the ad agency should be selling itself with the magic moment. This should be a way to discriminate agencies from no agencies and good agencies from bad agencies. And it should be the grounds on which agencies justify their fees and the fees attached to recruiting the best talent. We are not guaranteeing magic moments. But we are increasingly their likelihood.
By More thoughts on advertising’s “magic moment”
At Duval Guillaume we search for what we call the ‘provocative insight’, those insights that are recognizable but often left unsaid. It’s there that we find a territory that will help us search for those creative ideas that will get people to talk about brands.
“I knew that I wanted to use the mirror and also do something funny with the caption. At some point, I thought, what if the character is texting to himself in the mirror?” Joe Dator and other New Yorker cartoonists describe the feeling when inspiration strikes: http://nyr.kr/1dod6P6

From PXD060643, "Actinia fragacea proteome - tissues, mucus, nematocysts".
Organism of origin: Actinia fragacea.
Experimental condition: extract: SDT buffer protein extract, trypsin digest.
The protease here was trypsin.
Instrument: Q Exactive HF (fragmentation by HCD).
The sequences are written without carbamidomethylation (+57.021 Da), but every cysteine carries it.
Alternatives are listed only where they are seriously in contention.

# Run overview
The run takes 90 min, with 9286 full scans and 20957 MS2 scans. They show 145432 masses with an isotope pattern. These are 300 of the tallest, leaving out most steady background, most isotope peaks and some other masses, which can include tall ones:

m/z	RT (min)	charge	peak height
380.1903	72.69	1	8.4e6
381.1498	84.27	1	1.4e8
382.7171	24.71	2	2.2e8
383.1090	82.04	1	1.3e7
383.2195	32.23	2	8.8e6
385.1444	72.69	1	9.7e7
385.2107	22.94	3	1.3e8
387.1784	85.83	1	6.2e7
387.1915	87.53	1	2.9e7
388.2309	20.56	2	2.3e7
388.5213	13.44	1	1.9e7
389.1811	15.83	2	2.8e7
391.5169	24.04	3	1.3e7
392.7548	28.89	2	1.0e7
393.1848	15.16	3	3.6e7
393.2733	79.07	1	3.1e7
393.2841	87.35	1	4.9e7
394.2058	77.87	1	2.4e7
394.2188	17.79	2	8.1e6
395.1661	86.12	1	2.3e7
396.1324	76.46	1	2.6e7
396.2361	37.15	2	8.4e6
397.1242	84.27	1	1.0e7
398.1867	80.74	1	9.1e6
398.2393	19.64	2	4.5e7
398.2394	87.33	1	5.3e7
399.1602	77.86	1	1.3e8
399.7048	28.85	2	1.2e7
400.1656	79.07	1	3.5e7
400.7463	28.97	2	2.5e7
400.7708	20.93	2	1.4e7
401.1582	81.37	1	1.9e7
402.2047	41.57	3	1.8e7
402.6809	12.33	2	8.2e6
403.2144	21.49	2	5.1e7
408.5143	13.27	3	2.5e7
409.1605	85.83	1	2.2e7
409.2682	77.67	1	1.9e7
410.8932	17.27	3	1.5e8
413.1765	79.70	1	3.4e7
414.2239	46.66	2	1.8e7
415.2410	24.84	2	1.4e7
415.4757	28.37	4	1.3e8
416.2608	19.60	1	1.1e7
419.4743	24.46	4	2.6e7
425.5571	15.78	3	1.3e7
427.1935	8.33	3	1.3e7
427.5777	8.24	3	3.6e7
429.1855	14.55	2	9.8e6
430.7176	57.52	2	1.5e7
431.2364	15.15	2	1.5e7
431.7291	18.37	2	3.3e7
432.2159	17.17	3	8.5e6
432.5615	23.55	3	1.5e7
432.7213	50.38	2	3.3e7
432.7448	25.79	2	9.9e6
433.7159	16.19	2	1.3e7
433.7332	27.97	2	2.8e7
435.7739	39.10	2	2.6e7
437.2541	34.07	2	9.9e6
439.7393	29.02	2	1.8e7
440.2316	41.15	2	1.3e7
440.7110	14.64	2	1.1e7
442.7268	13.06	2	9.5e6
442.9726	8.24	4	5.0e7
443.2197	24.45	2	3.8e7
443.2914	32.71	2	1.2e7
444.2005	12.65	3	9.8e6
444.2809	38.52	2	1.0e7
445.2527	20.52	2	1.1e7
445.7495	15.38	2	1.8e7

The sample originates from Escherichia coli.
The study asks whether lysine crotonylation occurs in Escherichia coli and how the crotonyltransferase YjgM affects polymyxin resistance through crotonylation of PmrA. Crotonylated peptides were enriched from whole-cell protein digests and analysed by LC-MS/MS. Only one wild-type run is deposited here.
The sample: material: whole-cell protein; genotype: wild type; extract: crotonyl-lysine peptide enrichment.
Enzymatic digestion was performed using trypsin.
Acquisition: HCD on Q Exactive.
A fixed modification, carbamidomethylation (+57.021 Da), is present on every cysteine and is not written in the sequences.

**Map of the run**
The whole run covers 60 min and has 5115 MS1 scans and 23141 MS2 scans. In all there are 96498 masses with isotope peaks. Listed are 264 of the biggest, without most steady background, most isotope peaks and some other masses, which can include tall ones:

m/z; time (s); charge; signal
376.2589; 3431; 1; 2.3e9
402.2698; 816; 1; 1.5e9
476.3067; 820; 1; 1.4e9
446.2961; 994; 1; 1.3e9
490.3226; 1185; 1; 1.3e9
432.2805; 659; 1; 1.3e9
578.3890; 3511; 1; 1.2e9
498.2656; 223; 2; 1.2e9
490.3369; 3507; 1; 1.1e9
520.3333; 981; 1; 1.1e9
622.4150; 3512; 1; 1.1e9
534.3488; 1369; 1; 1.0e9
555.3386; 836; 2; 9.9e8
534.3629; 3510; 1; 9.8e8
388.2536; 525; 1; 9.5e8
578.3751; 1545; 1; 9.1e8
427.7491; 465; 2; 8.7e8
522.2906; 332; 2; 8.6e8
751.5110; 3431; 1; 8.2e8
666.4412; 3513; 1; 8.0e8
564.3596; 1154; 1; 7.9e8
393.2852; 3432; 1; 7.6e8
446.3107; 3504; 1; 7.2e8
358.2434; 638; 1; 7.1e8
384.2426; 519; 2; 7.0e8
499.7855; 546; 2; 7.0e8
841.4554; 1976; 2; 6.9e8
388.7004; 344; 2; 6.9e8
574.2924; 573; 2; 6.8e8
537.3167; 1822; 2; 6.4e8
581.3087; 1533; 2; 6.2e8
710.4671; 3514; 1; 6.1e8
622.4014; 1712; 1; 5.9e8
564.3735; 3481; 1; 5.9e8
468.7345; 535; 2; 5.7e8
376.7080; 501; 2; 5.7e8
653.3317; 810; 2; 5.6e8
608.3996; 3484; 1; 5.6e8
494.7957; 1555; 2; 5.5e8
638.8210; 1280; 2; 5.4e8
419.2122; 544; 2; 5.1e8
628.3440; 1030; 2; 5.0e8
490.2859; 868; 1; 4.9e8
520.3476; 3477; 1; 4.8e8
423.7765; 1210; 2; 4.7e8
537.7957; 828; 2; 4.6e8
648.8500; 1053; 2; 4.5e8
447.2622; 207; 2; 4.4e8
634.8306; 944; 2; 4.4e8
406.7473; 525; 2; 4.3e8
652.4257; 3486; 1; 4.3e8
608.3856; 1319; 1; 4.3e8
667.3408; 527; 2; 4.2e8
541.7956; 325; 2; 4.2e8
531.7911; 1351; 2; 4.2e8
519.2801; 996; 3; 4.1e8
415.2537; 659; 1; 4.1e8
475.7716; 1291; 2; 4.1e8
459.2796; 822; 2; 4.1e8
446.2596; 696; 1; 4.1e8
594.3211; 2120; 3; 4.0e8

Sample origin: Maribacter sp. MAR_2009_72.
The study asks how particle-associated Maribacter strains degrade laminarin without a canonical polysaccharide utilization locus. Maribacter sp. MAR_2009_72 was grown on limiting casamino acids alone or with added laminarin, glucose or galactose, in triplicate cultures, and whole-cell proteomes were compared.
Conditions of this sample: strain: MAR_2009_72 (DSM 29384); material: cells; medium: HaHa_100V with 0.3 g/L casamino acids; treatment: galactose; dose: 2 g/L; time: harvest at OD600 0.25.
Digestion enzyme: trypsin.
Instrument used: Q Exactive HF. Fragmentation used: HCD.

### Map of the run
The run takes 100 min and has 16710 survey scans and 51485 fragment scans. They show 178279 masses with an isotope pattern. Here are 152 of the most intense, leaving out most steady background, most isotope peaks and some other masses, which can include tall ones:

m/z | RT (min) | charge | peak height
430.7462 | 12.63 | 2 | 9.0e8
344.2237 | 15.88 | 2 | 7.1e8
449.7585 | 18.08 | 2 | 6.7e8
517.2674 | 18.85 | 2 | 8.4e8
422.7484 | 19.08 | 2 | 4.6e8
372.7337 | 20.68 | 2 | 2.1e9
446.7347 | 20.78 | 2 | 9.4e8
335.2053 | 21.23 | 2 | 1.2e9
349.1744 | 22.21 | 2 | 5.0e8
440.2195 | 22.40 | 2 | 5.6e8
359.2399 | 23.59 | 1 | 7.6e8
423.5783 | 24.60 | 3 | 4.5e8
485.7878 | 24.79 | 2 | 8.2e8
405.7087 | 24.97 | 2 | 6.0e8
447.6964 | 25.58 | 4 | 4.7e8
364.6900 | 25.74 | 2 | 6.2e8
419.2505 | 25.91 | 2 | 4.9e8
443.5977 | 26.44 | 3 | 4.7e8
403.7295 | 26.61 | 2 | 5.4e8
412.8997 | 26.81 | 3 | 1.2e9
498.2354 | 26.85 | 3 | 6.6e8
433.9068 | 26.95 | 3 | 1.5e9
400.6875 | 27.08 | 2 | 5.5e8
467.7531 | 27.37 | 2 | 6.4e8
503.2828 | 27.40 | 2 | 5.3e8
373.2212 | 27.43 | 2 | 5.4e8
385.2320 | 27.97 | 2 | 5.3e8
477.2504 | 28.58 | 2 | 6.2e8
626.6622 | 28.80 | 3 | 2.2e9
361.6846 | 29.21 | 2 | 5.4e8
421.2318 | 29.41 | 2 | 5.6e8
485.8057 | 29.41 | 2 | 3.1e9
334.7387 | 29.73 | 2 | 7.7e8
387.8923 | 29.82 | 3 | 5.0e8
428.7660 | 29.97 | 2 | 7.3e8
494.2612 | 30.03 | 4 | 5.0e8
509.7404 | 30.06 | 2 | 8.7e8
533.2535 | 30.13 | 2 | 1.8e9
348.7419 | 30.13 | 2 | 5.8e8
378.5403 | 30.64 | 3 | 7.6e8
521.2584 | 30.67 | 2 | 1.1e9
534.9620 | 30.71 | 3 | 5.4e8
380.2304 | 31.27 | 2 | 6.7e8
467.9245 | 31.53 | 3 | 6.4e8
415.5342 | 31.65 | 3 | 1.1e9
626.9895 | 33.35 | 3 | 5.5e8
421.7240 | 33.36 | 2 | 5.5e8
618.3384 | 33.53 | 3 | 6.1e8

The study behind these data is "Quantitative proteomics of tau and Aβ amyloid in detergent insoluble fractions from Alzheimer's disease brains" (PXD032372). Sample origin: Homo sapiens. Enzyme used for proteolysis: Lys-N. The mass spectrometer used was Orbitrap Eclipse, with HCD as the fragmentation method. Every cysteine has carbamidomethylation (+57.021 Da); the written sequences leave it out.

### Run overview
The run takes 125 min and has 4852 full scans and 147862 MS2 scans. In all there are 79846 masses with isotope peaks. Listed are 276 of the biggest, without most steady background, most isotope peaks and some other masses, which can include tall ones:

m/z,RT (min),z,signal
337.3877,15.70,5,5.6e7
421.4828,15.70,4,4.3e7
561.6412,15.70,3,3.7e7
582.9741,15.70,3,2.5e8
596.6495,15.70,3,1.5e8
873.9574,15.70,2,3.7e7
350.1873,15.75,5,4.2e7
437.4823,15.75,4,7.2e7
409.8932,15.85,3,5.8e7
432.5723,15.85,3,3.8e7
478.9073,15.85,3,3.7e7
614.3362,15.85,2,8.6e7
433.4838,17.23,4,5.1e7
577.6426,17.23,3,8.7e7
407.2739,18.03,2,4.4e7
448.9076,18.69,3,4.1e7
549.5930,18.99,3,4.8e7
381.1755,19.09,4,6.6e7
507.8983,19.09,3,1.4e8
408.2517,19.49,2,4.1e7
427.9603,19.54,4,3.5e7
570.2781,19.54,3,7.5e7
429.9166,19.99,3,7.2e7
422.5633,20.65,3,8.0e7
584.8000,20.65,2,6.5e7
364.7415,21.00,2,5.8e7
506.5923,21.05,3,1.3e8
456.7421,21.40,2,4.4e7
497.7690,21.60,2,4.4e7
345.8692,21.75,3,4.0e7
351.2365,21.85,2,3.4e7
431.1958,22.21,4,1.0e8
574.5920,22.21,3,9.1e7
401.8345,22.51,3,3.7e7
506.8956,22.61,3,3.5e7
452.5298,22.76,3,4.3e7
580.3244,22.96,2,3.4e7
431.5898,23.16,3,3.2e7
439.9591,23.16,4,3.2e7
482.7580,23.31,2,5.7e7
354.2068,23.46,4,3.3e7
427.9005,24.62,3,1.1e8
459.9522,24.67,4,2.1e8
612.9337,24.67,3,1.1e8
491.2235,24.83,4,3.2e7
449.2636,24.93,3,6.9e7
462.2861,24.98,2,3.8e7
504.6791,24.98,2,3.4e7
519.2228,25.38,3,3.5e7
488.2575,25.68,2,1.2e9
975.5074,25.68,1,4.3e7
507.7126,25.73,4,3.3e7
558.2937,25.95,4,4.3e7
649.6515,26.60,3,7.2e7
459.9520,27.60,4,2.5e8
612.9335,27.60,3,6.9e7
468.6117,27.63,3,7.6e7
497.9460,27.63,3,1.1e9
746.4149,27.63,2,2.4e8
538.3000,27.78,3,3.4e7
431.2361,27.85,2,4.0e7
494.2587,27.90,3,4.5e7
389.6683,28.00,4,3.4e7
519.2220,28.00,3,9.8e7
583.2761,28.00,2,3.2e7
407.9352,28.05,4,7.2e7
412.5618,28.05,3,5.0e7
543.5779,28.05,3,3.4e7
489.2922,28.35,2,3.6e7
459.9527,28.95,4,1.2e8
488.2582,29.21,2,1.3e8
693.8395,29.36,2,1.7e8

Metrics show audiences click on and share great content, no matter who pays for or publishes it. So I think the value proposition for all three parties — publishers, brands and audiences — is for editors to commission authoritative and entertaining stories, and put them in front of the right audiences.
The Internet is the world’s largest copy machine. What the Net does is it copies things. When you send a message to anybody else, it’s being copied in between. Take a picture, posting it. It’s being copied all along the way, and so anything that can be copied will be copied on the Internet, and anything that touches the Internet will be copied. That’s what it wants. That’s what it does, and so you have to have an economy based around things other than copies, because copies are so prolific that they’re valueless. They’re worth nothing, so you don’t want to protect them. You want to earn money through generatives and things other than copies—things that are hard to copy. Like immediacy, or authenticity. That’s how you make money.
By The Technium | Edge.org